The Big Sit! 2007 Statistics

These statistics reflect information submitted by reporting circles. As teams continue to report their Big Sit! results, the statistics on this page will change to reflect up-to-the-minute information.

Team Information: Big Oak Tree SP Mosquito Fodder

Captain: Kent Fothergill
Location: East Prairie, Missouri (United States)

Team Checklist

  1. Black Vulture Coragyps atratus
  2. Turkey Vulture Cathartes aura
  3. Wood Duck Aix sponsa
  4. Northern Harrier Circus cyaneus
  5. Cooper's Hawk Accipiter cooperii
  6. Sharp-shinned Hawk Accipiter striatus
  7. Broad-winged Hawk Buteo platypterus
  8. Red-shouldered Hawk Buteo lineatus
  9. Red-tailed Hawk Buteo jamaicensis
  10. American Kestrel Falco sparverius
  11. Merlin Falco columbarius
  12. Killdeer Charadrius vociferus
  13. Mourning Dove Zenaida macroura
  14. Eastern Screech-Owl Megascops asio
  15. Great Horned Owl Bubo virginianus
  16. Barred Owl Strix varia
  17. Belted Kingfisher Megaceryle alcyon
  18. Red-headed Woodpecker Melanerpes erythrocephalus
  19. Red-bellied Woodpecker Melanerpes carolinus
  20. Yellow-bellied Sapsucker Sphyrapicus varius
  21. Downy Woodpecker Picoides pubescens
  22. Hairy Woodpecker Picoides villosus
  23. Northern Flicker Colaptes auratus
  24. Pileated Woodpecker Dryocopus pileatus
  25. Eastern Wood-Pewee Contopus virens
  26. Eastern Phoebe Sayornis phoebe
  27. Blue Jay Cyanocitta cristata
  28. American Crow Corvus brachyrhynchos
  29. Fish Crow Corvus ossifragus
  30. Tree Swallow Tachycineta bicolor
  31. Northern Rough-winged Swallow Stelgidopteryx serripennis
  32. Cliff Swallow Petrochelidon pyrrhonota
  33. Barn Swallow Hirundo rustica
  34. Carolina Chickadee Poecile carolinensis
  35. Tufted Titmouse Baeolophus bicolor
  36. White-breasted Nuthatch Sitta carolinensis
  37. Carolina Wren Thryothorus ludovicianus
  38. Ruby-crowned Kinglet Regulus calendula
  39. Eastern Bluebird Sialia sialis
  40. American Robin Turdus migratorius
  41. Northern Mockingbird Mimus polyglottos
  42. European Starling Sturnus vulgaris
  43. Magnolia Warbler Setophaga magnolia
  44. Yellow-rumped Warbler Setophaga coronata
  45. White-throated Sparrow Zonotrichia albicollis
  46. Dark-eyed Junco Junco hyemalis
  47. Northern Cardinal Cardinalis cardinalis
  48. Indigo Bunting Passerina cyanea
  49. Red-winged Blackbird Agelaius phoeniceus
  50. Common Grackle Quiscalus quiscula
  51. Brown-headed Cowbird Molothrus ater
  52. American Goldfinch Spinus tristis
  53. Great Blue Heron Ardea herodias

Team Notes

Participants: Chris Barrigar, Bill Brennan, Kent Fothergill, Steve Kilhaufer, Douglas Miller, Kelly Tindall, Allison Vaughn

Weather: Gorgeous! Beautiful Fall day!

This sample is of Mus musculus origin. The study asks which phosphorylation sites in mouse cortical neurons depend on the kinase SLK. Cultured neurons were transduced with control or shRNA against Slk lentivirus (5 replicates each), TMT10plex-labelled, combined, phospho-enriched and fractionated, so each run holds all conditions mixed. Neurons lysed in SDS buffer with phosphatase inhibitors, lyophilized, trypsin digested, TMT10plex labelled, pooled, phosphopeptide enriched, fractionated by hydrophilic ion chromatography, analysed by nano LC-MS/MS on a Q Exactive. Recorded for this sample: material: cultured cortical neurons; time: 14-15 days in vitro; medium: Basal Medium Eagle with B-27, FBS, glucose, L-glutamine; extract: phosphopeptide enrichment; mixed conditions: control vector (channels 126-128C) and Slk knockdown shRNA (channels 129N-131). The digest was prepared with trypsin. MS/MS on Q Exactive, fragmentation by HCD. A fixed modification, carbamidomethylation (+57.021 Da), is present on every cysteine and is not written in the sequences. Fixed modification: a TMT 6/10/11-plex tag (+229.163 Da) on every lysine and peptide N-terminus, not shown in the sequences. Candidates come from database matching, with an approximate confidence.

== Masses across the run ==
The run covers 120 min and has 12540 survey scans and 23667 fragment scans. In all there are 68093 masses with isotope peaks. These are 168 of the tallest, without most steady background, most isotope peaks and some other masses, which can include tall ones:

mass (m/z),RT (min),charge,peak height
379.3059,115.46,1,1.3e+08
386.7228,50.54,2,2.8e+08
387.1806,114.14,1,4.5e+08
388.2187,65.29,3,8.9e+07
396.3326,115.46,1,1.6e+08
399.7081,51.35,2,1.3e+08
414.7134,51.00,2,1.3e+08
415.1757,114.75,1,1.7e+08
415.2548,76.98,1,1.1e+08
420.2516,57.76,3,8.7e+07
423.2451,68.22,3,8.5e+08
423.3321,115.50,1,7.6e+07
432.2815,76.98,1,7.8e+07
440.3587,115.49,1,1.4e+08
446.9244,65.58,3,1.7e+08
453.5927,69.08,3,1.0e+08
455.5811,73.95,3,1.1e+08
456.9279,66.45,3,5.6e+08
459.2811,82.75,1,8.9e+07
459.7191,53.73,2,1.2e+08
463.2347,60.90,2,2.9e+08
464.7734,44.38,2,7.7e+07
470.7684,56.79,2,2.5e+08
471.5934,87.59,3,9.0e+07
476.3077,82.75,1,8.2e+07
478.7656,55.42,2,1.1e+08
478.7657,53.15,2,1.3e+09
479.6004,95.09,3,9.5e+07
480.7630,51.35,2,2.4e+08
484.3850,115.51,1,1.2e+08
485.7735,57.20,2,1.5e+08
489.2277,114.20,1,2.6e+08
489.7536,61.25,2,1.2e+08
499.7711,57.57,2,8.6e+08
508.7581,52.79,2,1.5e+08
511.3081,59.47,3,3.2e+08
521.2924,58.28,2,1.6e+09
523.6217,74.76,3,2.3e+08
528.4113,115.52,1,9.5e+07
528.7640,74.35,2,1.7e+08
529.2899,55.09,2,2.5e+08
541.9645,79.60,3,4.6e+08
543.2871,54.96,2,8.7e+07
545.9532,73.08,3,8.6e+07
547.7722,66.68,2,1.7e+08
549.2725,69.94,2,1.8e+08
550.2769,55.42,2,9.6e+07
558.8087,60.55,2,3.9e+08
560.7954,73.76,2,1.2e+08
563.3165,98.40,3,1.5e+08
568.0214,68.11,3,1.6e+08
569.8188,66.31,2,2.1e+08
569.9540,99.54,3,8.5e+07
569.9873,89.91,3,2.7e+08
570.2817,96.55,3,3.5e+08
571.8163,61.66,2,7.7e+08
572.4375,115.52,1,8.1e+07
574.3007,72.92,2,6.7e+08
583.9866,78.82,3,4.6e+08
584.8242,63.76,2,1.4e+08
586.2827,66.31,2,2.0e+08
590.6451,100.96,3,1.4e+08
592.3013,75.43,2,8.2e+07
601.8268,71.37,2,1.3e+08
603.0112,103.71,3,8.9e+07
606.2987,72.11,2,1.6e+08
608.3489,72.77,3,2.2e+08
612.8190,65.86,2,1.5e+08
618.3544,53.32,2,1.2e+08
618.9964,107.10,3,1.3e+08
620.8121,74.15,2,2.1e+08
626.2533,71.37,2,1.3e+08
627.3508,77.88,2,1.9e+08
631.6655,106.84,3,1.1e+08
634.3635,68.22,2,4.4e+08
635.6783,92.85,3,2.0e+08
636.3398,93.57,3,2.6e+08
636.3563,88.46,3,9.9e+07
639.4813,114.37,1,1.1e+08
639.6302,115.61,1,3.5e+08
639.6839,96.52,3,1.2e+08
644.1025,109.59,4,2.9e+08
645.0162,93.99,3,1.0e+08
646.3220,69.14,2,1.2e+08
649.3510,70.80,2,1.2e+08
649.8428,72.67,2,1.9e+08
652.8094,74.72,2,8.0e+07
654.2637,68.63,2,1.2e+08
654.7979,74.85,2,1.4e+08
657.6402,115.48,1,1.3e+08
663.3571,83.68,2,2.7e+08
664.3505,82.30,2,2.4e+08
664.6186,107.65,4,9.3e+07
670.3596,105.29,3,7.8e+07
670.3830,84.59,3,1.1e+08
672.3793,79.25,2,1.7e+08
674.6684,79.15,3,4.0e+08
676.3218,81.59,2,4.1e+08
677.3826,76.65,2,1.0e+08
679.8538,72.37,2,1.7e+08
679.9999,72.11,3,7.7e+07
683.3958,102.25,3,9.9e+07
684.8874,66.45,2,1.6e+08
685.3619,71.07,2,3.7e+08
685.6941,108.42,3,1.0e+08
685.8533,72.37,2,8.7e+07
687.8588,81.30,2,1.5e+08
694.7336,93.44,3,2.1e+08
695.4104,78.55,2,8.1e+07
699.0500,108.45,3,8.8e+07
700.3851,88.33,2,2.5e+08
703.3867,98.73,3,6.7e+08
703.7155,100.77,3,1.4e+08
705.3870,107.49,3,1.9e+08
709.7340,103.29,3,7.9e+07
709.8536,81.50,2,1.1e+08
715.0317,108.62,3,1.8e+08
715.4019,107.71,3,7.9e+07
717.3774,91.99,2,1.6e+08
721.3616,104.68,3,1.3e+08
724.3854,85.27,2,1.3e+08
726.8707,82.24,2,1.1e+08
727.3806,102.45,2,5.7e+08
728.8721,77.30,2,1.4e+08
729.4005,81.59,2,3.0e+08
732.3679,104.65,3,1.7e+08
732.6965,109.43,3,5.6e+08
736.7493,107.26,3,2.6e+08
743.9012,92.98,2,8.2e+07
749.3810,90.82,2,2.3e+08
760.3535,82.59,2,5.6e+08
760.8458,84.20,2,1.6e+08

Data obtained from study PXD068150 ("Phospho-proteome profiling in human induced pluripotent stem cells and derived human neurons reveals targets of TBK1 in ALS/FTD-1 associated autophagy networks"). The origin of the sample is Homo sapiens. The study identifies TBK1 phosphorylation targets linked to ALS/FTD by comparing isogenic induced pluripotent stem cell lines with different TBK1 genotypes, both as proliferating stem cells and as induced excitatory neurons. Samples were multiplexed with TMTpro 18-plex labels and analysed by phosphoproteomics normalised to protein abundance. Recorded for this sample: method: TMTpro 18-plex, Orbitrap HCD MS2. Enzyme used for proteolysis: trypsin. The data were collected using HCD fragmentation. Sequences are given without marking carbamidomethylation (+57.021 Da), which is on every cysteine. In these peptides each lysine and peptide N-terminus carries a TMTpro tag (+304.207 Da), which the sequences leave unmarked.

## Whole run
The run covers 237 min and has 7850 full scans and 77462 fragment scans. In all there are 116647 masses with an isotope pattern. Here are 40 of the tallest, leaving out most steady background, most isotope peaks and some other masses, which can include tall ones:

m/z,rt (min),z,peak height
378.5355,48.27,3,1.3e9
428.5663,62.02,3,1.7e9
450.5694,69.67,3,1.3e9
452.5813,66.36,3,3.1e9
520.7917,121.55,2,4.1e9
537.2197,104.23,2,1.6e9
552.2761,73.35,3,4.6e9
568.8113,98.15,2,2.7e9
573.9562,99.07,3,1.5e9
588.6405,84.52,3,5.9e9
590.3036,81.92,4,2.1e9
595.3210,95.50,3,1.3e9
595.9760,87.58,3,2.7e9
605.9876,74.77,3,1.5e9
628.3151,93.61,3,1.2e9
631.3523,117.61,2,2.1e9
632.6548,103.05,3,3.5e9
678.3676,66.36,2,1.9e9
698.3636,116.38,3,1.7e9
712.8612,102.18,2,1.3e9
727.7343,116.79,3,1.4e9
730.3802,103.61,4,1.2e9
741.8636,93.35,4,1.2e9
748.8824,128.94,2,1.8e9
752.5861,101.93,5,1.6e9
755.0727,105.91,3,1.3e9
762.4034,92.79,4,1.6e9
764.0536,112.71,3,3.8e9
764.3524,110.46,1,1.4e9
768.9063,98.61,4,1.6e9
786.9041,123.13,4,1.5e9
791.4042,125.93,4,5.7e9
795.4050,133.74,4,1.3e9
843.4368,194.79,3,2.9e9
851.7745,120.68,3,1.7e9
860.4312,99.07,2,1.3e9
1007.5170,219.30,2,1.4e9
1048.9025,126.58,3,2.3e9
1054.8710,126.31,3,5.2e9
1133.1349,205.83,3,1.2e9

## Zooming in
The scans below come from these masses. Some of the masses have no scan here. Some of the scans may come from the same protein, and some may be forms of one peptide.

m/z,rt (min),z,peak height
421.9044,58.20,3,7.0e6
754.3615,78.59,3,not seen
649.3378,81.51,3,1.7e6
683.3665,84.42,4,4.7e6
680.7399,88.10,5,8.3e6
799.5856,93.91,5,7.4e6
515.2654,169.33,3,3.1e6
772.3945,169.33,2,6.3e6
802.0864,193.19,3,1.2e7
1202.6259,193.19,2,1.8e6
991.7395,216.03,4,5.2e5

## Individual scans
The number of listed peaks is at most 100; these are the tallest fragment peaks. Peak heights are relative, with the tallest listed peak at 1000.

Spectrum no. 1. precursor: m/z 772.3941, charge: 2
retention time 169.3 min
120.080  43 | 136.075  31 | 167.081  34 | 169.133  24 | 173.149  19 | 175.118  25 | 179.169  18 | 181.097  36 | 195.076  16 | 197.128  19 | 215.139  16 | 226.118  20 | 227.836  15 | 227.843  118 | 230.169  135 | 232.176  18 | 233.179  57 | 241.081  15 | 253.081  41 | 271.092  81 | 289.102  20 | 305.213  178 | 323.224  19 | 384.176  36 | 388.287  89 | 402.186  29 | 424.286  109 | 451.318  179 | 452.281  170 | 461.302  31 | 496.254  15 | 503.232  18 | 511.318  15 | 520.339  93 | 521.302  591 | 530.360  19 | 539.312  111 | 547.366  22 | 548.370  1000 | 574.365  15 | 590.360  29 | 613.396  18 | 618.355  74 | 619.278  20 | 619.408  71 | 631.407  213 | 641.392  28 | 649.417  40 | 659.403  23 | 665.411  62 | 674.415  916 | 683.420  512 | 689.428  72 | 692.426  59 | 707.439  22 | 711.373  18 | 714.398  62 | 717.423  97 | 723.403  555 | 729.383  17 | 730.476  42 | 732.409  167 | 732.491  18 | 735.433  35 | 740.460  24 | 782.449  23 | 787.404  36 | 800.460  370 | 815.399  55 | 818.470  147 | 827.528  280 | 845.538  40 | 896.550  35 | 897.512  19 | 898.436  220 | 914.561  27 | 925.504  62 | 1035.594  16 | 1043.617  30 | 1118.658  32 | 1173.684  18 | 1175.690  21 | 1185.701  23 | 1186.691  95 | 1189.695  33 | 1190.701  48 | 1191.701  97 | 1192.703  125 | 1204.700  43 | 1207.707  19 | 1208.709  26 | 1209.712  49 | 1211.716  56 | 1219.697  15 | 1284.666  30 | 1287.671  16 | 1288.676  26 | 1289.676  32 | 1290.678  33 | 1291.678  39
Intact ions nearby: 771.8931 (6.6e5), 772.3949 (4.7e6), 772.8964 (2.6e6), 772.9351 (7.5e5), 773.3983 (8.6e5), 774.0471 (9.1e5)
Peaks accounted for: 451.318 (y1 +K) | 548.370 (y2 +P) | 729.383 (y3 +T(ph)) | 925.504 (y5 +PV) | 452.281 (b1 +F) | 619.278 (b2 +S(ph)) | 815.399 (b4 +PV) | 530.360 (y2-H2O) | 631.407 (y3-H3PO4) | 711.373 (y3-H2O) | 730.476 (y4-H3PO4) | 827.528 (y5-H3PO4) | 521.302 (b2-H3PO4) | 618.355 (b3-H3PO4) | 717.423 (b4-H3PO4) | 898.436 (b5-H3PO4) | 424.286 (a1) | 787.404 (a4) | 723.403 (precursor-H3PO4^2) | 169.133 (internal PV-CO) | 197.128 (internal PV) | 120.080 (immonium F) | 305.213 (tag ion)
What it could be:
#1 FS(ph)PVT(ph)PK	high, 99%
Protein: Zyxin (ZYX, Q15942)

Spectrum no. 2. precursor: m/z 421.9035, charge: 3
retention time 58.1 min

Location: Big Oak Tree State Park, MO

Time At Location: 00:00 to 19:30

Notes:
Coyotes singing at night! Butterflies observed: Common Checkered-Skipper, Fiery Skipper, Cloudless Sulphur, Little Yellow, Sleepy Orange, Pearl Crescent, Question Mark, Mourning Cloak, Red Admiral, Common Buckeye, and Monarch Dragonflies observed: Halloween Pennant (1).

Anecdotes:
Our sit site at Big Oak Tree State Park was chosen to allow views of a small, manmade lake, an oak hickory woodland, and a deep cypress swamp. The site was situated on top of the lake’s levee, near early sucessional trees on the southeastern portion of Big Oak Lake. In this position, the sun remained at our backs for views of the lake, which turned out to be advantageous. The small team was named ‘Mosquito Fodder,’ a rather apt choice considering the thriving mosquito community which surrounded us. Setting up the circle in the dark, just before midnight, promised great listening opportunities. At stroke of midnight, however, all grew quiet. Twenty minutes later, a Great Blue Heron squawk. By 1:40 am, we chalked up two birds: the heron and a sole, distant barred owl. When the birding is that slow, it is hard to stay awake. By sunrise, Chris Barrigar joined the circle. Immediately, the list of birds began to grow. We were treated in the early morning hours to excellent views of 2 Cooper’s Hawks, a Sharp-shinned Hawk, and 2 Pileated Woodpeckers interacted among the aging bald cypress trees in the center of Big Oak Lake. Chris digiscoped one of the Cooper’s hawks and a Sharp-shinned Hawk resting on the same branch! Local birder Bill Brennan arrived for the mid-day lull in birding. Unusual visitors to the park, a group of Black Vultures circled the lake in the early afternoon. The afternoon crew punched in waited for the evening bird activity. By 4 pm, a Merlin came in to hunt over the lake. He perched for several minutes in a cypress tree and patrolled the mudflats. Shortly after sunset, we successfully called in both a Great Horned and an Eastern Screech Owl. All of the resident owls of the park had been heard, and subsequently checked off the list. What next? What bird could possibly arrive that we hadn’t seen yet. Always the chance for a rare sighting of a yellow-crowned night heron, we realized that since they had not been recorded as every occurring at the park, the answer to the question was: “go home.” In the course of 20 hours with 7 participants, lots of cool birds were seen and heard. Next year promises to be even better. We hope to see and sit with you next year!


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